A syndrome of sudden death has been reported in most areas of the world that raise broilers intensively. It is most commonly seen in healthy, fast-growing broiler chickens, and approximately 60%–80% are males. Those affected die suddenly, with a short, terminal, wing-beating convulsion. Many affected broilers just “flip over” and die on their backs. The condition is uncommon or unrecognized when low-density feed is used. Incidence can be minimized by slowing growth rate in broilers particularly during the first 3 weeks of life.
The cause of sudden death syndrome in broiler chickens is unknown, but it is thought to be a metabolic disease related to carbohydrate metabolism, lactic acidosis, loss of cell membrane integrity, and intracellular electrolyte imbalance. Recent studies link this disease to cardiac arrhythmias. The modern broiler, which has been selected for growth rate and feed conversion efficiency, has a predisposition to cardiac arrhythmias. One study found the prevalence of arrhythmias to be much higher in broilers (27%) than leghorns (1%), but it is not clear whether this predisposition is dietary or genetic. Stress is the most likely trigger of cardiac arrhythmias in broilers, which predisposes the bird to death from ventricular fibrillation. The prevalence in a rapidly growing healthy broiler flock is typically 0.5%–4%.
Broilers show no premonitory signs of sudden death syndrome. They appear healthy and may be feeding, sparring, walking, or resting, but suddenly extend their necks, gasp or squawk, and die rapidly with a short period of wing beating and leg movement, during which they frequently flip onto their backs. They also may be found dead on their sides or breasts.
Sudden death syndrome may occur as early as day 7 and may continue until 10–12 weeks in roaster flocks. Mortality usually peaks between days 12 and 28, although it may peak as early as day 9. If growth is restricted early, it may peak only after day 28. Mortality of 0.25%–0.5% per day can occur for 1–3 days.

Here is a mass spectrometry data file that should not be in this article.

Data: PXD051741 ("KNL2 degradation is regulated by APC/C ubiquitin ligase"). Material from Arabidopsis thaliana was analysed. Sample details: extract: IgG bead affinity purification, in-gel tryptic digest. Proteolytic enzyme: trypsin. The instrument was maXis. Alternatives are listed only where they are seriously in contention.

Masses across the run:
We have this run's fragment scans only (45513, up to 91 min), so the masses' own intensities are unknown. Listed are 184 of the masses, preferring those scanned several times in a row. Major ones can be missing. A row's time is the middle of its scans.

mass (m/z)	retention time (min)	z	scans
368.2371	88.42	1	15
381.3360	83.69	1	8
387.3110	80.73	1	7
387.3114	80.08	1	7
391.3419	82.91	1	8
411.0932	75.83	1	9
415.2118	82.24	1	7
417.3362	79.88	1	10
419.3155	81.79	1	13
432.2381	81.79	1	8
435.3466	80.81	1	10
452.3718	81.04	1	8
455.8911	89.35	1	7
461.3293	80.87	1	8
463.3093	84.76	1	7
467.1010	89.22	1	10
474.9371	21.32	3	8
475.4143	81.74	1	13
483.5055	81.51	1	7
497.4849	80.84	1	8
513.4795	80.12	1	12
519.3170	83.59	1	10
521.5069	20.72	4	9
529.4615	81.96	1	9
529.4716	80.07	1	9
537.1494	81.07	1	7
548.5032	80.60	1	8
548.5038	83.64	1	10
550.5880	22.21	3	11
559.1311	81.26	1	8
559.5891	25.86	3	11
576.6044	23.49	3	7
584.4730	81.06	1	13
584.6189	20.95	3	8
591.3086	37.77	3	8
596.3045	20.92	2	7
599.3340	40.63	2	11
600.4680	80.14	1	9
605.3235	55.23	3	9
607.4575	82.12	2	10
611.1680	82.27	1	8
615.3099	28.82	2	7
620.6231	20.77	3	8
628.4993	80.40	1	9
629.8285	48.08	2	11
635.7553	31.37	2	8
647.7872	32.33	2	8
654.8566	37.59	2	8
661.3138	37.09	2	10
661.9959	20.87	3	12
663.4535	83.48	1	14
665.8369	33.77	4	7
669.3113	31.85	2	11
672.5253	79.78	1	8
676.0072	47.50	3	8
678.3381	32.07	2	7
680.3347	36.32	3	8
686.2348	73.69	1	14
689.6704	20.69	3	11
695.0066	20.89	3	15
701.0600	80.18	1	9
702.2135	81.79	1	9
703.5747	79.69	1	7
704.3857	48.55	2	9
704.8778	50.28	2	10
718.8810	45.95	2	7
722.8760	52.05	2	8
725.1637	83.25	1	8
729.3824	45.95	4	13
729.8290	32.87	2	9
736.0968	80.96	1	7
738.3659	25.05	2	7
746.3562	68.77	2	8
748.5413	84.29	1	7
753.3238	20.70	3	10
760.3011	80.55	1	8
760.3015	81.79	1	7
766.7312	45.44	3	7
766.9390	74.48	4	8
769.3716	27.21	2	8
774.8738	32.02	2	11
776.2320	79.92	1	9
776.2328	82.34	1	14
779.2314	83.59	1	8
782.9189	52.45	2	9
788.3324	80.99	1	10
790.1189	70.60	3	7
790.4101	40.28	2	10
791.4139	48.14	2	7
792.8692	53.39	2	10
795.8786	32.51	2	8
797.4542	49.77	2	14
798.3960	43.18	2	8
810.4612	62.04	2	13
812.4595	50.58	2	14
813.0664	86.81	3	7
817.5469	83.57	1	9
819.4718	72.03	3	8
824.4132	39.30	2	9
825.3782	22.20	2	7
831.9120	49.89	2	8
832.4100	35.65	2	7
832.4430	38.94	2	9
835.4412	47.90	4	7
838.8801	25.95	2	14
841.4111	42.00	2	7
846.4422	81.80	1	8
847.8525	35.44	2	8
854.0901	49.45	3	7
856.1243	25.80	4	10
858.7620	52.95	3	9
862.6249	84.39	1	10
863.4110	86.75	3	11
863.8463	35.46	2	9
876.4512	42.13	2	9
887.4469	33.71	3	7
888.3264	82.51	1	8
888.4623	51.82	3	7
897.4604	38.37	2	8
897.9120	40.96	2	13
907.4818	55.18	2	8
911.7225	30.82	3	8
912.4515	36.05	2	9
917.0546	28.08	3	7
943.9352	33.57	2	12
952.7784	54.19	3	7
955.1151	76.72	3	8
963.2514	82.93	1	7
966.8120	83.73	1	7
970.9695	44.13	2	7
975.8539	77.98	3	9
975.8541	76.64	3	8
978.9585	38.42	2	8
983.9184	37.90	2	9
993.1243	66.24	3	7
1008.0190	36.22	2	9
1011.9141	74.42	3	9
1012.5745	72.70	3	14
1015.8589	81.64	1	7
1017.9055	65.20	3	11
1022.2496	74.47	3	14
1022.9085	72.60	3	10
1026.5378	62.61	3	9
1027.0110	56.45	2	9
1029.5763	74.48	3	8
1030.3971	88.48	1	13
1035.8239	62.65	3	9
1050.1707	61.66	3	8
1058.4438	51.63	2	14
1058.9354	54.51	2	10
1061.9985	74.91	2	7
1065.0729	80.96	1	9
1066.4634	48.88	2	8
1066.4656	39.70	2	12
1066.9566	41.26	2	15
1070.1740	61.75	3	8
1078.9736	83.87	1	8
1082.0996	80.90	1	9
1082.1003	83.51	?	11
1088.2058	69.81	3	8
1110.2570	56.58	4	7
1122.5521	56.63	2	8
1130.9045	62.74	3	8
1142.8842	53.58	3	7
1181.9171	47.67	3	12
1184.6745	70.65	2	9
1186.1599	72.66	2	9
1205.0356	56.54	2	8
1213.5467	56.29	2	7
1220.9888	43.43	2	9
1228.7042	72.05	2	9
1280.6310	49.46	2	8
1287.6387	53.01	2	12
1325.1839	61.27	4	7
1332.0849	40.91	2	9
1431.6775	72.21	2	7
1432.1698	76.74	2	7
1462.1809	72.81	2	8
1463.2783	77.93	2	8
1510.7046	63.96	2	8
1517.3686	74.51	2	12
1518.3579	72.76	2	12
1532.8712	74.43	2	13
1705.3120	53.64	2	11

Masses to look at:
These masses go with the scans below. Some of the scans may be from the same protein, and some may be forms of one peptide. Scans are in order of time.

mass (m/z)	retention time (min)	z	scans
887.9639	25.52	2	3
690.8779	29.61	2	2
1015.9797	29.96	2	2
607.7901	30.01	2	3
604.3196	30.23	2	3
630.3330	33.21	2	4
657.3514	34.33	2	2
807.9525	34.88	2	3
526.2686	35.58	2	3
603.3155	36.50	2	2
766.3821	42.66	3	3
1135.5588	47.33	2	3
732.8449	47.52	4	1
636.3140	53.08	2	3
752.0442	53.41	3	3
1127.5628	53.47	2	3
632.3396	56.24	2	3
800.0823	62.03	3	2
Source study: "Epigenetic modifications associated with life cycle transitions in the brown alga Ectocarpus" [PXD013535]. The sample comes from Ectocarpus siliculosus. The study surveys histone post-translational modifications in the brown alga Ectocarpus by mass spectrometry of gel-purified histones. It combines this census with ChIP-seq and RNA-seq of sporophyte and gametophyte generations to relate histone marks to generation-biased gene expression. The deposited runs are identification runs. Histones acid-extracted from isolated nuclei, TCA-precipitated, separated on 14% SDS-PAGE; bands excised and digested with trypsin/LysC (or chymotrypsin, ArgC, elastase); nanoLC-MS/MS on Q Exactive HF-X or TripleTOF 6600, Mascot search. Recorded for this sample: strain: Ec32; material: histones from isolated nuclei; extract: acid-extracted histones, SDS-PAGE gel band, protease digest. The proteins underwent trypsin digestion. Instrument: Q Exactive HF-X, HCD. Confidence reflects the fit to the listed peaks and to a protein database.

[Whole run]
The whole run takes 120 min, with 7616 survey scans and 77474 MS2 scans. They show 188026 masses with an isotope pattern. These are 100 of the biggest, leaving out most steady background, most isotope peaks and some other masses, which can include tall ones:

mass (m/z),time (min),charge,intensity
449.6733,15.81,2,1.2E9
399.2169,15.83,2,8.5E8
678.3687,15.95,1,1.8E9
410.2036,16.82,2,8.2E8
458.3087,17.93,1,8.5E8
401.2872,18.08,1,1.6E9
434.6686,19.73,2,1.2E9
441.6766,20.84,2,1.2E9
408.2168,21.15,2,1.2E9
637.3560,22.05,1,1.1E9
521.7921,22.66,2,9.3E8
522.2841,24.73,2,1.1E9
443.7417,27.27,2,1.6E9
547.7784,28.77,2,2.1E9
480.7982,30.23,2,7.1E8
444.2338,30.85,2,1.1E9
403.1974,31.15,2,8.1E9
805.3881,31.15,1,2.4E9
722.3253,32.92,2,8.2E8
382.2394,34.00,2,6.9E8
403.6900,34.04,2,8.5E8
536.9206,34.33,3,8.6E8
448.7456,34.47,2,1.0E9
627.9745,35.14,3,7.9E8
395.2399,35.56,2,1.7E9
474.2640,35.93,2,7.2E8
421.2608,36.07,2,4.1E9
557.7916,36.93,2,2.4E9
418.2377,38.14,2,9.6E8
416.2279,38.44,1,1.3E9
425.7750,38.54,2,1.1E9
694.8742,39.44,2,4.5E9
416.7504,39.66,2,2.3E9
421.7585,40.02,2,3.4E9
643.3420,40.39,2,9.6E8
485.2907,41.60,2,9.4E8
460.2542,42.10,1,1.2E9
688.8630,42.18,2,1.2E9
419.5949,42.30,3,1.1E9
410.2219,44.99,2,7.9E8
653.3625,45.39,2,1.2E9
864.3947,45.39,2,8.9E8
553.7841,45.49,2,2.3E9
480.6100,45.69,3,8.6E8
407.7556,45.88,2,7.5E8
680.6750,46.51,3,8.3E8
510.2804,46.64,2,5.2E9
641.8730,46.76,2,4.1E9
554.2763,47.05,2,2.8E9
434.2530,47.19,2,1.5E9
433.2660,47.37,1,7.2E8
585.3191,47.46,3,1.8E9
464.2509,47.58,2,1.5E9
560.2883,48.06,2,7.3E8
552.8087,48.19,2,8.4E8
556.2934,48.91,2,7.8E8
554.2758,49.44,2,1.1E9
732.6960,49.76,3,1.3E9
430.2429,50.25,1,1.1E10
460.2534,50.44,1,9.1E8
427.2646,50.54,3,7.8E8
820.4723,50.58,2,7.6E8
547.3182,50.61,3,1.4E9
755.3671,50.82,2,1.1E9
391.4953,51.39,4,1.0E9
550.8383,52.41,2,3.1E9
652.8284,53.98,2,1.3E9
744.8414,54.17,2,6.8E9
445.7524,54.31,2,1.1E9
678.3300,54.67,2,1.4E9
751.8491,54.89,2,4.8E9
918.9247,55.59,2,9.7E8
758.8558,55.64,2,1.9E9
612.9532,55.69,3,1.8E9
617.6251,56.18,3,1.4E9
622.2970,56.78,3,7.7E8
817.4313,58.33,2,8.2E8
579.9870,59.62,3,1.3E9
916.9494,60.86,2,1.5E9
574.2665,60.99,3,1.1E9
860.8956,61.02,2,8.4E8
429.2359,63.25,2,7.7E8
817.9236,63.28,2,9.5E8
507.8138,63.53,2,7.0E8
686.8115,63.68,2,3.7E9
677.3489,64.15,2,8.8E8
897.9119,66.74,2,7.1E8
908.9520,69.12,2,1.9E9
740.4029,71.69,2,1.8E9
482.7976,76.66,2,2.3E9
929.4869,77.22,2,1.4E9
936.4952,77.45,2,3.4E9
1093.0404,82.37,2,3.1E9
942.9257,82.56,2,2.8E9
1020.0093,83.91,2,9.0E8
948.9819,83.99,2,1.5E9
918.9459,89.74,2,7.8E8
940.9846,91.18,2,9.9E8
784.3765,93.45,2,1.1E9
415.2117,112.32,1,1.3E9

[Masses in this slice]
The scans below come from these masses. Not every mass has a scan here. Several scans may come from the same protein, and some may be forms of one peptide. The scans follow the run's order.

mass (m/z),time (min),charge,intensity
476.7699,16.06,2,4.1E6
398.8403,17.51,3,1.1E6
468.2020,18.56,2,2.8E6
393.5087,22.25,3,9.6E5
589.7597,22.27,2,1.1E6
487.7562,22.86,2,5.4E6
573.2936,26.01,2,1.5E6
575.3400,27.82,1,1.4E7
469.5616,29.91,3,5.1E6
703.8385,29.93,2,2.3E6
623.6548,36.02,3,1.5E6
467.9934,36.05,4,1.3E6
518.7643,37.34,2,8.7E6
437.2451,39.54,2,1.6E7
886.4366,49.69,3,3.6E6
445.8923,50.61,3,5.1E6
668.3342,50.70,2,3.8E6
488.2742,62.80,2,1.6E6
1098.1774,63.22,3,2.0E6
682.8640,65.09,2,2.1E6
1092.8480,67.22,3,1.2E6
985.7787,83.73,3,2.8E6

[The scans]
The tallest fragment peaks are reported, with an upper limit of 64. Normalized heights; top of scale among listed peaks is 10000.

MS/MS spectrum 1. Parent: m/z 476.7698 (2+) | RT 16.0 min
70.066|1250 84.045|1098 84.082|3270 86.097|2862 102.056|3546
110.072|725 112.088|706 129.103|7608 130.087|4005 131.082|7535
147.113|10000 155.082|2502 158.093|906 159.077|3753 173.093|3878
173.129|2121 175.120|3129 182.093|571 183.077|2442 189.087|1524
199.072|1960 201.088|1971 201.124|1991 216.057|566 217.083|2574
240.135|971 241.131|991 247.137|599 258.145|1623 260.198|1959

There are no specific gross lesions for sudden death syndrome. Recent studies indicate that affected birds have characteristic microscopic lesions in cardiomyocytes and subendocardial Purkinje cells in the heart, and this may help in diagnosis.
Dead birds are well fleshed, have an empty or partially filled crop, and have feed in the GI tract. The abdomen is distended because the bird is fat and the intestines are filled with ingesta, indicating peracute death. The muscles are mottled red and white as a result of focal congestion, and the organs are moderately to severely congested. There may be small hemorrhages in the liver and kidney. Although the ventricles of the heart are contracted, there is no sign of hypertrophy, and the atria are dilated and blood filled. The lungs are congested and frequently edematous; however, pulmonary edema increases with time after death and is not prominent in broilers that are examined within a few minutes of death. The gallbladder may be small or empty, because feed intake is normal up until the time of death.
Sudden death syndrome should be suspected in well grown and otherwise healthy-looking broilers found dead on their backs. That position is rare in death from other causes except cardiac tamponade, asphyxia, and ascites syndrome. The syndrome is also the likely cause when dead birds that are otherwise in good condition are found lying on their sides or breasts randomly throughout the pen.
Diagnosis is supported by necropsy findings if there is a lack of obvious pathology (ie, a digestive tract filled with ingesta, contracted ventricles, dilated and blood-filled atria, lung congestion, and edema). The presence of characteristic microscopic lesions in the heart helps to support the diagnosis. Affected cells have vacuolated sarcoplasm, cytoplasmic eosinophilia, and nuclear pyknosis.
The condition called sudden death syndrome in Australia in broiler breeders coming into production is a different disease; it is reported to be caused by potassium deficiency. Similar mortality, caused by a combination of high environmental temperature and hypophosphatemia or by acute hypocalcemia, has been reported in North America.
The incidence of sudden death syndrome can be minimized by slowing the growth rate of broilers, particularly during the first 3 weeks of life. Growth rate can be moderated by controlling nutrient intake. This can be accomplished by reducing the number of hours of light per day, reducing the energy and protein level in the diet, or limiting the amount of feed provided.